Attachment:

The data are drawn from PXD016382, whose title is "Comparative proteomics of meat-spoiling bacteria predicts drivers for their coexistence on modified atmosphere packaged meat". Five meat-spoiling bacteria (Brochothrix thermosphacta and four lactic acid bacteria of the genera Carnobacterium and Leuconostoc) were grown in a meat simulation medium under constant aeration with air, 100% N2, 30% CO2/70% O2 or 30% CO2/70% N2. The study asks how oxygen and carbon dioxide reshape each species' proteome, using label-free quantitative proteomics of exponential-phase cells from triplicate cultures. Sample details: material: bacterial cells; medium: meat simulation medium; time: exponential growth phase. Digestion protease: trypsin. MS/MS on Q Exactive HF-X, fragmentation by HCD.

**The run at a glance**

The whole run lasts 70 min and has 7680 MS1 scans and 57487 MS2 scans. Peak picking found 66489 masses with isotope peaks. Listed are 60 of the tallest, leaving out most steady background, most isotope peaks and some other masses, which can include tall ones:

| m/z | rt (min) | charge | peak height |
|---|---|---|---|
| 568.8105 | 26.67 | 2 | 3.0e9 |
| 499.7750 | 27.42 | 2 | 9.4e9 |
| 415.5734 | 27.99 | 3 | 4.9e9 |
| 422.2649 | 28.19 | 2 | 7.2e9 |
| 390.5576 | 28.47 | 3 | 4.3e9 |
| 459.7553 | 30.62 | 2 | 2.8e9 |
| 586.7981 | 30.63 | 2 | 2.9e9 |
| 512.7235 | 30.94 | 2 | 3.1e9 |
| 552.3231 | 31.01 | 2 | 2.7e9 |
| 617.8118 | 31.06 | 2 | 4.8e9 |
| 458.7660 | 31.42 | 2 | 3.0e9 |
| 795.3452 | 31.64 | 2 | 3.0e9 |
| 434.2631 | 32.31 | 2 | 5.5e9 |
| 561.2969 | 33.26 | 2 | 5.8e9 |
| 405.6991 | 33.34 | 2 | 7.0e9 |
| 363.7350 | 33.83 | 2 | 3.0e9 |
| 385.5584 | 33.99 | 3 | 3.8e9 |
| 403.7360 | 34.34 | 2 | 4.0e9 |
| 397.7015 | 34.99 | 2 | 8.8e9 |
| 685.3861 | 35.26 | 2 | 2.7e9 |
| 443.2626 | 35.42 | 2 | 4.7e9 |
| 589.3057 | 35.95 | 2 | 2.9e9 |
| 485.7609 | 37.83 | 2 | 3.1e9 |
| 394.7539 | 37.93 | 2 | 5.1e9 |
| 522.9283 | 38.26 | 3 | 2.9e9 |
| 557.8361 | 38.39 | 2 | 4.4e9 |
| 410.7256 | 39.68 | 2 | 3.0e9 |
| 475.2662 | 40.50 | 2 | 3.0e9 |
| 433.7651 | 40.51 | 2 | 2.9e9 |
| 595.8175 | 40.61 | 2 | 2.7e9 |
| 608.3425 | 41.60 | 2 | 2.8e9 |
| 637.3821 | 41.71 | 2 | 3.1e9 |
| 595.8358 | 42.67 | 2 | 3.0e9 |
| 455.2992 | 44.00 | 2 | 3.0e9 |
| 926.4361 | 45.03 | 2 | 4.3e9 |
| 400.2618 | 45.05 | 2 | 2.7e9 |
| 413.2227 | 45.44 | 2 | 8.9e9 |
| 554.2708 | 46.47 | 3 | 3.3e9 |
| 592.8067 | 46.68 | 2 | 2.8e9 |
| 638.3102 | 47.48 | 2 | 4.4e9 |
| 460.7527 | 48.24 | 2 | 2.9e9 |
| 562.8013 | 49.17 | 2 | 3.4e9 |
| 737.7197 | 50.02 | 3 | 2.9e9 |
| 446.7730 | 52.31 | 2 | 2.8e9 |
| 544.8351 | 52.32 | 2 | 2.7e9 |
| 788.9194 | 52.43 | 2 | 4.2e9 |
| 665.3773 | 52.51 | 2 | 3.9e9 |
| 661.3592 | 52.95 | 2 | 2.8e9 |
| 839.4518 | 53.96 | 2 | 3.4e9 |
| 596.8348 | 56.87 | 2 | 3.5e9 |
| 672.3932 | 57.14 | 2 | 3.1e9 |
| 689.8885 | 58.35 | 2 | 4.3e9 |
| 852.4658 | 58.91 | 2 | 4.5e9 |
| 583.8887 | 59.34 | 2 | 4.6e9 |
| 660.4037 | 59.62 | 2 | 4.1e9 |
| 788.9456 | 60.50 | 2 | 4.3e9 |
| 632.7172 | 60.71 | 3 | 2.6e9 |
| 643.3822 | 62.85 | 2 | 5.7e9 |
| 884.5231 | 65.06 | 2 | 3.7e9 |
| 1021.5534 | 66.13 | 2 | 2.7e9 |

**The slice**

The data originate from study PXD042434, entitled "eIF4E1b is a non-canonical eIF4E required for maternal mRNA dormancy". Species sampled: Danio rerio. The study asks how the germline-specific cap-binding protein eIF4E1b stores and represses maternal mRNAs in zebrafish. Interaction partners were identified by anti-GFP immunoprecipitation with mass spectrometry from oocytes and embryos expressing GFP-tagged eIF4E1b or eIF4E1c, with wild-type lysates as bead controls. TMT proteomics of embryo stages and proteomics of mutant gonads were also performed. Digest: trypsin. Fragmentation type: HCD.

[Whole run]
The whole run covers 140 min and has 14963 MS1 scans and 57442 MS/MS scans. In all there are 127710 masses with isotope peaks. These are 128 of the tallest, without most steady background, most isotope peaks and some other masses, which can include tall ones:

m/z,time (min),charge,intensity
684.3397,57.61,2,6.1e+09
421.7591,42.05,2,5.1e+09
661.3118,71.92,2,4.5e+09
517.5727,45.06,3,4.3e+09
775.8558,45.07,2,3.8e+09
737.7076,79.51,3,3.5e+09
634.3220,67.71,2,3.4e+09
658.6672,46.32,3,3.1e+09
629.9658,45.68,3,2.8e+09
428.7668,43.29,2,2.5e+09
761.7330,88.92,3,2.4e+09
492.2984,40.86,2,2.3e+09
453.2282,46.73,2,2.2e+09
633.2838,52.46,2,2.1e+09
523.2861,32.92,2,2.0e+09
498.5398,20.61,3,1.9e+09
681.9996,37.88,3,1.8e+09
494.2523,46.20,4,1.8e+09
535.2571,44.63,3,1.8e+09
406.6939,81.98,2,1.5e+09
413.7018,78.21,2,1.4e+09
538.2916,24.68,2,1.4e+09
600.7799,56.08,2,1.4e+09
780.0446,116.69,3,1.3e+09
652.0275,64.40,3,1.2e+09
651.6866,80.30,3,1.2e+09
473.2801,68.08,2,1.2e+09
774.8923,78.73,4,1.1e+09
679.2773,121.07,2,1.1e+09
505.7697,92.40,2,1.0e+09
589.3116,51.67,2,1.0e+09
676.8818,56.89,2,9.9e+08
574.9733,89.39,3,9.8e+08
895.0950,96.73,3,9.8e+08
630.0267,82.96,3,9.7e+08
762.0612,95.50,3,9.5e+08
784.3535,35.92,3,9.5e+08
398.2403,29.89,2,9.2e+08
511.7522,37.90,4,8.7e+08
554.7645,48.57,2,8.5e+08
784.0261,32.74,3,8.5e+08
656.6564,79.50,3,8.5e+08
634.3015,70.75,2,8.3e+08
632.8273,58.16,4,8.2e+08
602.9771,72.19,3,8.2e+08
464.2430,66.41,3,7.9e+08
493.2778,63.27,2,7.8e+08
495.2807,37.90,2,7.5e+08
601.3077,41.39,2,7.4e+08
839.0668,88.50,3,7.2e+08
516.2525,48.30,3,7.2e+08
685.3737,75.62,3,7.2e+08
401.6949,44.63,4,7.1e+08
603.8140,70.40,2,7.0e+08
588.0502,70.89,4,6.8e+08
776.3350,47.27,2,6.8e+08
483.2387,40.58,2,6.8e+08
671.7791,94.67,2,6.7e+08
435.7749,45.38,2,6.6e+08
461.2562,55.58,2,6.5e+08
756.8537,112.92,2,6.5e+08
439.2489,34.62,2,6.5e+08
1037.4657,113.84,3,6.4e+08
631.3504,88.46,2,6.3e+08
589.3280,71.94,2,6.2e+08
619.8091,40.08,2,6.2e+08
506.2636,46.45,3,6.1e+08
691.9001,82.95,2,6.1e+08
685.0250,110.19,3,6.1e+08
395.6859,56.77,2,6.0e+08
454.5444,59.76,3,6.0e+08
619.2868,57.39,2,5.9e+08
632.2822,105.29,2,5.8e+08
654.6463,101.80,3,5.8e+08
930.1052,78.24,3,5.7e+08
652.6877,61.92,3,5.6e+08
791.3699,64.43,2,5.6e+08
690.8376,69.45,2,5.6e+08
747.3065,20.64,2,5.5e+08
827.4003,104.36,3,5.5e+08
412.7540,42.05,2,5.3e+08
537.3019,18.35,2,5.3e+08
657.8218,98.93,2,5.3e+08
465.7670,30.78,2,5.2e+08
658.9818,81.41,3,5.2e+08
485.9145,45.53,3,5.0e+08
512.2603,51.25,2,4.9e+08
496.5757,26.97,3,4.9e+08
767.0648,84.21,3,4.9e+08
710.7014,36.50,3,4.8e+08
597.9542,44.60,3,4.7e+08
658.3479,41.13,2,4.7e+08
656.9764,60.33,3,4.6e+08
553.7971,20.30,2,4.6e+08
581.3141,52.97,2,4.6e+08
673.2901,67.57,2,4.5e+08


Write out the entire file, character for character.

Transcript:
The data are drawn from PXD016382, whose title is "Comparative proteomics of meat-spoiling bacteria predicts drivers for their coexistence on modified atmosphere packaged meat". Five meat-spoiling bacteria (Brochothrix thermosphacta and four lactic acid bacteria of the genera Carnobacterium and Leuconostoc) were grown in a meat simulation medium under constant aeration with air, 100% N2, 30% CO2/70% O2 or 30% CO2/70% N2. The study asks how oxygen and carbon dioxide reshape each species' proteome, using label-free quantitative proteomics of exponential-phase cells from triplicate cultures. Sample details: material: bacterial cells; medium: meat simulation medium; time: exponential growth phase. Digestion protease: trypsin. MS/MS on Q Exactive HF-X, fragmentation by HCD.

**The run at a glance**

The whole run lasts 70 min and has 7680 MS1 scans and 57487 MS2 scans. Peak picking found 66489 masses with isotope peaks. Listed are 60 of the tallest, leaving out most steady background, most isotope peaks and some other masses, which can include tall ones:

| m/z | rt (min) | charge | peak height |
|---|---|---|---|
| 568.8105 | 26.67 | 2 | 3.0e9 |
| 499.7750 | 27.42 | 2 | 9.4e9 |
| 415.5734 | 27.99 | 3 | 4.9e9 |
| 422.2649 | 28.19 | 2 | 7.2e9 |
| 390.5576 | 28.47 | 3 | 4.3e9 |
| 459.7553 | 30.62 | 2 | 2.8e9 |
| 586.7981 | 30.63 | 2 | 2.9e9 |
| 512.7235 | 30.94 | 2 | 3.1e9 |
| 552.3231 | 31.01 | 2 | 2.7e9 |
| 617.8118 | 31.06 | 2 | 4.8e9 |
| 458.7660 | 31.42 | 2 | 3.0e9 |
| 795.3452 | 31.64 | 2 | 3.0e9 |
| 434.2631 | 32.31 | 2 | 5.5e9 |
| 561.2969 | 33.26 | 2 | 5.8e9 |
| 405.6991 | 33.34 | 2 | 7.0e9 |
| 363.7350 | 33.83 | 2 | 3.0e9 |
| 385.5584 | 33.99 | 3 | 3.8e9 |
| 403.7360 | 34.34 | 2 | 4.0e9 |
| 397.7015 | 34.99 | 2 | 8.8e9 |
| 685.3861 | 35.26 | 2 | 2.7e9 |
| 443.2626 | 35.42 | 2 | 4.7e9 |
| 589.3057 | 35.95 | 2 | 2.9e9 |
| 485.7609 | 37.83 | 2 | 3.1e9 |
| 394.7539 | 37.93 | 2 | 5.1e9 |
| 522.9283 | 38.26 | 3 | 2.9e9 |
| 557.8361 | 38.39 | 2 | 4.4e9 |
| 410.7256 | 39.68 | 2 | 3.0e9 |
| 475.2662 | 40.50 | 2 | 3.0e9 |
| 433.7651 | 40.51 | 2 | 2.9e9 |
| 595.8175 | 40.61 | 2 | 2.7e9 |
| 608.3425 | 41.60 | 2 | 2.8e9 |
| 637.3821 | 41.71 | 2 | 3.1e9 |
| 595.8358 | 42.67 | 2 | 3.0e9 |
| 455.2992 | 44.00 | 2 | 3.0e9 |
| 926.4361 | 45.03 | 2 | 4.3e9 |
| 400.2618 | 45.05 | 2 | 2.7e9 |
| 413.2227 | 45.44 | 2 | 8.9e9 |
| 554.2708 | 46.47 | 3 | 3.3e9 |
| 592.8067 | 46.68 | 2 | 2.8e9 |
| 638.3102 | 47.48 | 2 | 4.4e9 |
| 460.7527 | 48.24 | 2 | 2.9e9 |
| 562.8013 | 49.17 | 2 | 3.4e9 |
| 737.7197 | 50.02 | 3 | 2.9e9 |
| 446.7730 | 52.31 | 2 | 2.8e9 |
| 544.8351 | 52.32 | 2 | 2.7e9 |
| 788.9194 | 52.43 | 2 | 4.2e9 |
| 665.3773 | 52.51 | 2 | 3.9e9 |
| 661.3592 | 52.95 | 2 | 2.8e9 |
| 839.4518 | 53.96 | 2 | 3.4e9 |
| 596.8348 | 56.87 | 2 | 3.5e9 |
| 672.3932 | 57.14 | 2 | 3.1e9 |
| 689.8885 | 58.35 | 2 | 4.3e9 |
| 852.4658 | 58.91 | 2 | 4.5e9 |
| 583.8887 | 59.34 | 2 | 4.6e9 |
| 660.4037 | 59.62 | 2 | 4.1e9 |
| 788.9456 | 60.50 | 2 | 4.3e9 |
| 632.7172 | 60.71 | 3 | 2.6e9 |
| 643.3822 | 62.85 | 2 | 5.7e9 |
| 884.5231 | 65.06 | 2 | 3.7e9 |
| 1021.5534 | 66.13 | 2 | 2.7e9 |

**The slice**

The data originate from study PXD042434, entitled "eIF4E1b is a non-canonical eIF4E required for maternal mRNA dormancy". Species sampled: Danio rerio. The study asks how the germline-specific cap-binding protein eIF4E1b stores and represses maternal mRNAs in zebrafish. Interaction partners were identified by anti-GFP immunoprecipitation with mass spectrometry from oocytes and embryos expressing GFP-tagged eIF4E1b or eIF4E1c, with wild-type lysates as bead controls. TMT proteomics of embryo stages and proteomics of mutant gonads were also performed. Digest: trypsin. Fragmentation type: HCD.

[Whole run]
The whole run covers 140 min and has 14963 MS1 scans and 57442 MS/MS scans. In all there are 127710 masses with isotope peaks. These are 128 of the tallest, without most steady background, most isotope peaks and some other masses, which can include tall ones:

m/z,time (min),charge,intensity
684.3397,57.61,2,6.1e+09
421.7591,42.05,2,5.1e+09
661.3118,71.92,2,4.5e+09
517.5727,45.06,3,4.3e+09
775.8558,45.07,2,3.8e+09
737.7076,79.51,3,3.5e+09
634.3220,67.71,2,3.4e+09
658.6672,46.32,3,3.1e+09
629.9658,45.68,3,2.8e+09
428.7668,43.29,2,2.5e+09
761.7330,88.92,3,2.4e+09
492.2984,40.86,2,2.3e+09
453.2282,46.73,2,2.2e+09
633.2838,52.46,2,2.1e+09
523.2861,32.92,2,2.0e+09
498.5398,20.61,3,1.9e+09
681.9996,37.88,3,1.8e+09
494.2523,46.20,4,1.8e+09
535.2571,44.63,3,1.8e+09
406.6939,81.98,2,1.5e+09
413.7018,78.21,2,1.4e+09
538.2916,24.68,2,1.4e+09
600.7799,56.08,2,1.4e+09
780.0446,116.69,3,1.3e+09
652.0275,64.40,3,1.2e+09
651.6866,80.30,3,1.2e+09
473.2801,68.08,2,1.2e+09
774.8923,78.73,4,1.1e+09
679.2773,121.07,2,1.1e+09
505.7697,92.40,2,1.0e+09
589.3116,51.67,2,1.0e+09
676.8818,56.89,2,9.9e+08
574.9733,89.39,3,9.8e+08
895.0950,96.73,3,9.8e+08
630.0267,82.96,3,9.7e+08
762.0612,95.50,3,9.5e+08
784.3535,35.92,3,9.5e+08
398.2403,29.89,2,9.2e+08
511.7522,37.90,4,8.7e+08
554.7645,48.57,2,8.5e+08
784.0261,32.74,3,8.5e+08
656.6564,79.50,3,8.5e+08
634.3015,70.75,2,8.3e+08
632.8273,58.16,4,8.2e+08
602.9771,72.19,3,8.2e+08
464.2430,66.41,3,7.9e+08
493.2778,63.27,2,7.8e+08
495.2807,37.90,2,7.5e+08
601.3077,41.39,2,7.4e+08
839.0668,88.50,3,7.2e+08
516.2525,48.30,3,7.2e+08
685.3737,75.62,3,7.2e+08
401.6949,44.63,4,7.1e+08
603.8140,70.40,2,7.0e+08
588.0502,70.89,4,6.8e+08
776.3350,47.27,2,6.8e+08
483.2387,40.58,2,6.8e+08
671.7791,94.67,2,6.7e+08
435.7749,45.38,2,6.6e+08
461.2562,55.58,2,6.5e+08
756.8537,112.92,2,6.5e+08
439.2489,34.62,2,6.5e+08
1037.4657,113.84,3,6.4e+08
631.3504,88.46,2,6.3e+08
589.3280,71.94,2,6.2e+08
619.8091,40.08,2,6.2e+08
506.2636,46.45,3,6.1e+08
691.9001,82.95,2,6.1e+08
685.0250,110.19,3,6.1e+08
395.6859,56.77,2,6.0e+08
454.5444,59.76,3,6.0e+08
619.2868,57.39,2,5.9e+08
632.2822,105.29,2,5.8e+08
654.6463,101.80,3,5.8e+08
930.1052,78.24,3,5.7e+08
652.6877,61.92,3,5.6e+08
791.3699,64.43,2,5.6e+08
690.8376,69.45,2,5.6e+08
747.3065,20.64,2,5.5e+08
827.4003,104.36,3,5.5e+08
412.7540,42.05,2,5.3e+08
537.3019,18.35,2,5.3e+08
657.8218,98.93,2,5.3e+08
465.7670,30.78,2,5.2e+08
658.9818,81.41,3,5.2e+08
485.9145,45.53,3,5.0e+08
512.2603,51.25,2,4.9e+08
496.5757,26.97,3,4.9e+08
767.0648,84.21,3,4.9e+08
710.7014,36.50,3,4.8e+08
597.9542,44.60,3,4.7e+08
658.3479,41.13,2,4.7e+08
656.9764,60.33,3,4.6e+08
553.7971,20.30,2,4.6e+08
581.3141,52.97,2,4.6e+08
673.2901,67.57,2,4.5e+08